It is the summer of 1990. As Chile returns to democracy after 17 years of dictatorship, a small network of previously urban families have decided to return to rural living, constructing their new community at the foot of the Andes. While the adults busy themselves with such essentials as electricity and plumbing, the children run free on a vast playground of woods and rivers. Sixteen-year-old Sofia, meanwhile, struggles with challenges of a more internal nature. Her father is withdrawn, while her mother, a popular musician, is largely absent, though she promises to visit the encampment for its imminent New Year’s Eve celebrations. Clearly adored by Lucas, a sensitive boy her age, Sofia has her sights set on Ignacio, a charismatic young man with a motorbike on which Sofia dreams of being swept off to some place far from this. With its sun-kissed images and magnificent ensemble cast, Too Late to Die Young immerses us in this experiment in communal renewal.
The first collaboration of many between renowned Mexican director Emilio “el Indio” Fernández and Félix, Enamorada features Félix in the role of a wealthy young daughter from one of Cholula’s most elite families. When Mexican revolutionaries come to shake up the status quo, Félix’s character, headstrong Beatriz Peñafiel, feels nothing but revulsion toward the revolutionaries who challenge her way of life and thought. But the revolutionary leader José Juan Reyes, played by Pedro Armendáriz, falls hard for Beatriz and fights hard to win her. She fights right back, and Félix lets loose a funnier, feisty style in this film which takes The Taming of the Shrew as a classical comedic inspiration.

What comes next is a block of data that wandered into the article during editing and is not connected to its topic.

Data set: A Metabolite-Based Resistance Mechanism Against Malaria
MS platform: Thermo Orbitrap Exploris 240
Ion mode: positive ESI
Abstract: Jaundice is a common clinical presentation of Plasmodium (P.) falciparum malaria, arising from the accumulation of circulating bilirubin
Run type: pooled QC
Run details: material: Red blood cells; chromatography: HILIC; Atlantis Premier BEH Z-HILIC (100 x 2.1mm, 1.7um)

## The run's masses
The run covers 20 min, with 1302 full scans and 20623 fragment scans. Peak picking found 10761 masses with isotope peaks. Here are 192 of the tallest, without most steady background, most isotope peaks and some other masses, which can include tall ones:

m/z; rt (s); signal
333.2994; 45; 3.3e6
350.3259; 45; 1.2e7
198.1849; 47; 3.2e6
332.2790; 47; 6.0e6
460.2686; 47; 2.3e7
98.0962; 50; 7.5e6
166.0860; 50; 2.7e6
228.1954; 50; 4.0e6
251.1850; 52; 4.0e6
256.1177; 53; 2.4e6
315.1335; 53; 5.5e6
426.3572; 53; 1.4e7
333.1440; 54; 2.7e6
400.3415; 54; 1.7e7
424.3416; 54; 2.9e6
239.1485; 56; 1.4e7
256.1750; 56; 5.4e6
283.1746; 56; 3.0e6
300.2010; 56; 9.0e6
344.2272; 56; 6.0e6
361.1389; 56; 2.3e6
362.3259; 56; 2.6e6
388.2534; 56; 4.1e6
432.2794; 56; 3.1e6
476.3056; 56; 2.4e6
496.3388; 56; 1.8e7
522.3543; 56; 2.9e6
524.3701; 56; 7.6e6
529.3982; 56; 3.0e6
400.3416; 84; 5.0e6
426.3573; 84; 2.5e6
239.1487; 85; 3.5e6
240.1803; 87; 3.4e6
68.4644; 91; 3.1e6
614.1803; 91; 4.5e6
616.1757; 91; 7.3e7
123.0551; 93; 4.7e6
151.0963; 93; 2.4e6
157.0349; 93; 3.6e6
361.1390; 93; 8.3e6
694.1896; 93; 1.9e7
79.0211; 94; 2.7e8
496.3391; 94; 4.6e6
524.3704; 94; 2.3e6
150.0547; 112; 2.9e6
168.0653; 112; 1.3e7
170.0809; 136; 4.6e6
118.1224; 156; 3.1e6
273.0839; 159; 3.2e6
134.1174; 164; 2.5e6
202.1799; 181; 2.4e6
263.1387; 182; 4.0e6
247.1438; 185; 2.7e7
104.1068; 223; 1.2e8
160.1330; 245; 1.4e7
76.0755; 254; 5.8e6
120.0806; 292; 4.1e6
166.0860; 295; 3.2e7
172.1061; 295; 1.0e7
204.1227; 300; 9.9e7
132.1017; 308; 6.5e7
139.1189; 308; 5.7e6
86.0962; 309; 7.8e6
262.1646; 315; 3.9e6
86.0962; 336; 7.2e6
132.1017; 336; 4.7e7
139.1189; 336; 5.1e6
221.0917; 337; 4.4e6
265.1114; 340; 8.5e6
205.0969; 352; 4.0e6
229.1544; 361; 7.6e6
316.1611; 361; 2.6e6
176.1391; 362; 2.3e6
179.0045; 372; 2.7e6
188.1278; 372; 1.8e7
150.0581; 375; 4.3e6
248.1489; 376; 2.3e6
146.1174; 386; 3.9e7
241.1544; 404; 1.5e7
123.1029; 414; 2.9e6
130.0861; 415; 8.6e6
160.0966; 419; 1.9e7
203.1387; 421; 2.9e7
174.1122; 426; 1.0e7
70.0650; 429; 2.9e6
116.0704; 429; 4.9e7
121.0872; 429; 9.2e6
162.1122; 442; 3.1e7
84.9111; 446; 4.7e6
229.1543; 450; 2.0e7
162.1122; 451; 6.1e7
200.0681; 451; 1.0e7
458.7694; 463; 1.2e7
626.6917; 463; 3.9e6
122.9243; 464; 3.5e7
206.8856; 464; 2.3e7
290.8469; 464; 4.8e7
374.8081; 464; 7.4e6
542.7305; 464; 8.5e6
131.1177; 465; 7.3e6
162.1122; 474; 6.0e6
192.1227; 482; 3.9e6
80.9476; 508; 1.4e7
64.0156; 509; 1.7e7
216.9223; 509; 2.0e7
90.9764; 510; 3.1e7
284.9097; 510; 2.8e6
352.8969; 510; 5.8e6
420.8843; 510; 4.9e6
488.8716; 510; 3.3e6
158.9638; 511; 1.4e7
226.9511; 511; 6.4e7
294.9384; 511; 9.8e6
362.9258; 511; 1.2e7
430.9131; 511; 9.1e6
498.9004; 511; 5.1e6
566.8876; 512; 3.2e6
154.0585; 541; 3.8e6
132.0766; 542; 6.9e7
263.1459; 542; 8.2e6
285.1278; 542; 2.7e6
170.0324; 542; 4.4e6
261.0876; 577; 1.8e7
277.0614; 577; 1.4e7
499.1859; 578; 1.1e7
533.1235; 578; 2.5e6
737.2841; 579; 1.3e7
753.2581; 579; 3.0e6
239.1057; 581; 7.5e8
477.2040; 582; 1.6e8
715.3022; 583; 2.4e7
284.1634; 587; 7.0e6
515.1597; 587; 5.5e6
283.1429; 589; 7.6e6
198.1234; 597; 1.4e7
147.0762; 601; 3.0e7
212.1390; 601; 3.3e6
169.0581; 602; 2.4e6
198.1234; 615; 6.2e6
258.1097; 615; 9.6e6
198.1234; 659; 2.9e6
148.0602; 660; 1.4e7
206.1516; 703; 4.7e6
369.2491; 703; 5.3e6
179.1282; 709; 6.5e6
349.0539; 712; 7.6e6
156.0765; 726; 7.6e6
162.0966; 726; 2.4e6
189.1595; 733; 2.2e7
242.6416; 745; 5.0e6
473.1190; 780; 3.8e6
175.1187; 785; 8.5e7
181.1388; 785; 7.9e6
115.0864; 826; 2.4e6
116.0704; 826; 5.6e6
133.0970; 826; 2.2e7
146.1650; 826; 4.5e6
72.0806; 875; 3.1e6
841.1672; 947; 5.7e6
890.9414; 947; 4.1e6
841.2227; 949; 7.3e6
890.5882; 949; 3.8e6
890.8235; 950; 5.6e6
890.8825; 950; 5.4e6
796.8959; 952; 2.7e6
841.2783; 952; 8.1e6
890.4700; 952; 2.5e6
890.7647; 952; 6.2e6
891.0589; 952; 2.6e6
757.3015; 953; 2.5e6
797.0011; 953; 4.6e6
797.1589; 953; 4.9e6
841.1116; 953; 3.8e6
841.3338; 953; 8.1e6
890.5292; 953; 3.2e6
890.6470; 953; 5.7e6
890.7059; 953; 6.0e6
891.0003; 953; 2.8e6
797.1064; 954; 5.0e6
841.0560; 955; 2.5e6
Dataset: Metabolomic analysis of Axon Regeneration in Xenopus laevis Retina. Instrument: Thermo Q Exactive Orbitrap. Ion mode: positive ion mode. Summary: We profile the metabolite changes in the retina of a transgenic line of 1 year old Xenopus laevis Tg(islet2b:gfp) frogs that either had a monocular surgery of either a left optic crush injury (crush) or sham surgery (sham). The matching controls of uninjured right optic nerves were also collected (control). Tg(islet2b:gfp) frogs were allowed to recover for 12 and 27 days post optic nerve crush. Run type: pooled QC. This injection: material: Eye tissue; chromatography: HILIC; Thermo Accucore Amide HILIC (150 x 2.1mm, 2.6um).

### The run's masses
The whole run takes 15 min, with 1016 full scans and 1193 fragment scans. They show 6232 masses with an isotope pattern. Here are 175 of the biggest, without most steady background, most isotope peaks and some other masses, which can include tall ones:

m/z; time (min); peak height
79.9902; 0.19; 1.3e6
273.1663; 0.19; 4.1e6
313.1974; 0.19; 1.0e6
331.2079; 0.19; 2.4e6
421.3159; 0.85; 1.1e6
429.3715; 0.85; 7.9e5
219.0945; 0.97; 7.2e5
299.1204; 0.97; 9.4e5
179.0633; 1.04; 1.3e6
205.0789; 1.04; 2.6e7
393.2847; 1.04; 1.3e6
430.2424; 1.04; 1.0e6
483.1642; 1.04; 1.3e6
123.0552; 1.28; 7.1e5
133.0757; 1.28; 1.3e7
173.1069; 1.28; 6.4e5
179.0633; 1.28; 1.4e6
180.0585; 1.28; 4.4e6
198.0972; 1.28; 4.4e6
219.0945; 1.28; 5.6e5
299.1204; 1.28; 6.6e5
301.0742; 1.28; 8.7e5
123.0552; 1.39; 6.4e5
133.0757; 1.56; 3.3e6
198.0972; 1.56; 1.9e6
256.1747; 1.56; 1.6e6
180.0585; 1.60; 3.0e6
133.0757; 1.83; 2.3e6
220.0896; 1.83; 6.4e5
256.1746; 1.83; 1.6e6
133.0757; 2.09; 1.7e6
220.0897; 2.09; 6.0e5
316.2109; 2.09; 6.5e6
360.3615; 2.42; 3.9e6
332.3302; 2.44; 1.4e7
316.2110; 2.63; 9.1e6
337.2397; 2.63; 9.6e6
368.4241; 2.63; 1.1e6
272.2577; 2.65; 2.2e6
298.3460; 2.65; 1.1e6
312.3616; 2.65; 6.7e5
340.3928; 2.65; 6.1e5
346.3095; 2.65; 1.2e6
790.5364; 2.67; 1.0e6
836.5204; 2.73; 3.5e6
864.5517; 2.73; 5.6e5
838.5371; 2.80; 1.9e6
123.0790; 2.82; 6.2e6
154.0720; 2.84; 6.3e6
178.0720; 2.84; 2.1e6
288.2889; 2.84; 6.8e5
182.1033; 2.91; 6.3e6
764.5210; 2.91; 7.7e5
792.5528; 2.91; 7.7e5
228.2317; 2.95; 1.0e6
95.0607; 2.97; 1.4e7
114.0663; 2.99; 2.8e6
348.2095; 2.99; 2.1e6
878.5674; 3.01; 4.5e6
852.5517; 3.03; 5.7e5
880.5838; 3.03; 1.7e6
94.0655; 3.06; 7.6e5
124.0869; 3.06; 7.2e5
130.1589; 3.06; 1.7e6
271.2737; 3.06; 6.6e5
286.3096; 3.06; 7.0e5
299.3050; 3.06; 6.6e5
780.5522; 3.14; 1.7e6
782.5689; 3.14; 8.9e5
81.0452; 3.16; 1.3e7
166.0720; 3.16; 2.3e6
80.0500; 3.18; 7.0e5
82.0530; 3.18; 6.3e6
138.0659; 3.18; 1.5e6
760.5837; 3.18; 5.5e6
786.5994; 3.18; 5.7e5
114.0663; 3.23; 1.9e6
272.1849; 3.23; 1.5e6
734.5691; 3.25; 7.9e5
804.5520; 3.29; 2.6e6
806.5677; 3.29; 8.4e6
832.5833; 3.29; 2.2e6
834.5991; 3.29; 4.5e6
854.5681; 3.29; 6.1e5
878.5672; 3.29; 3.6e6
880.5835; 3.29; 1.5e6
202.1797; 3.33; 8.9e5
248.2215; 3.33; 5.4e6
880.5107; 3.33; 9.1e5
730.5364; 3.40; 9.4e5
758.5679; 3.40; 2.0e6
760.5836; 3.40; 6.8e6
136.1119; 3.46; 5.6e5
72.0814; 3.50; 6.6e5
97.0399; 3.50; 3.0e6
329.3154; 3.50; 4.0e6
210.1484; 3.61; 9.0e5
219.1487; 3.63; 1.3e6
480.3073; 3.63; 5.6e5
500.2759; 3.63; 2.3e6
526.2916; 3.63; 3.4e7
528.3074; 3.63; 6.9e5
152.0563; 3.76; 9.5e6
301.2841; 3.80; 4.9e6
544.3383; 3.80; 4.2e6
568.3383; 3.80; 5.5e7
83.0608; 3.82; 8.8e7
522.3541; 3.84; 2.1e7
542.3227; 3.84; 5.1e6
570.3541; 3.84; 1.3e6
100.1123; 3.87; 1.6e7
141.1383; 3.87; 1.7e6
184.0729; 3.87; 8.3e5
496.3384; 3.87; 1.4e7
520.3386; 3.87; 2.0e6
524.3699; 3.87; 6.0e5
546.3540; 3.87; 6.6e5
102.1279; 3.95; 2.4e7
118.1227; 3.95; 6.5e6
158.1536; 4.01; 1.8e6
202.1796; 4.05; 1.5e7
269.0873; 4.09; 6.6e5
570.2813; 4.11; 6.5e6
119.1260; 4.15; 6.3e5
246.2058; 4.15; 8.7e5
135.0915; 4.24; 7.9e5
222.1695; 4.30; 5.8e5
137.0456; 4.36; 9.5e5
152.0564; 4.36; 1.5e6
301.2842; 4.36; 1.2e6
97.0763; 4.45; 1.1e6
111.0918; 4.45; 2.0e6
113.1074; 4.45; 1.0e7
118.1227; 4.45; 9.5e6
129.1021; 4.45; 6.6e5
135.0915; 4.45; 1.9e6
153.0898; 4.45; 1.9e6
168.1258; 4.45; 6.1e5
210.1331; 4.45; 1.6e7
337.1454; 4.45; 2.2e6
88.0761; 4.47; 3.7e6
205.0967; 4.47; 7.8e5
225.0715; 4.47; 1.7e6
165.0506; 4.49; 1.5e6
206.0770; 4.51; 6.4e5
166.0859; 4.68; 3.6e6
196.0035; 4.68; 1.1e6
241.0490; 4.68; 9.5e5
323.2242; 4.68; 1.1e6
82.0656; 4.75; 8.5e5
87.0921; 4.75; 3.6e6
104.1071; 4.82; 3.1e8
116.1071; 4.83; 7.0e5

Mikhail Kalatozov’s wildly mobile, hallucinatory film was initially rejected by both Cuban and Soviet officials for excessive naiveté and an insufficiently revolutionary spirit, and went largely disregarded and almost unknown for nearly 30 years. That all changed in the early nineties—a remarkable era in film culture, chock full of rediscoveries—when Tom Luddy programmed it at the Telluride Film Festival, and Martin Scorsese and Francis Ford Coppola co-presented a Milestone Films release. I Am Cuba is a one-of-a-kind film experience, a visually mind-bending bolt from the historical blue.
If Beale Street Could Talk
Tish (KiKi Layne) is only 19 but she’s been forced to grow up fast. She’s pregnant by Fonny, the man she loves. But Fonny is going to prison for a crime he didn’t commit. As the film begins, Tish must break the news to her family, and his. Tish’s mother, played with heartbreaking depth by Regina King, soon must decide how far she will go to secure her daughter’s future. As Fonny, Toronto’s own Stephan James gives a career-best performance of both grit and grace as a young man deeply in love but furious at what has befallen him. From the Oscar-winning director of Moonlight, this adaptation of James Baldwin’s novel by the same name also stars Diego Luna, Pedro Pascal and Emily Rios.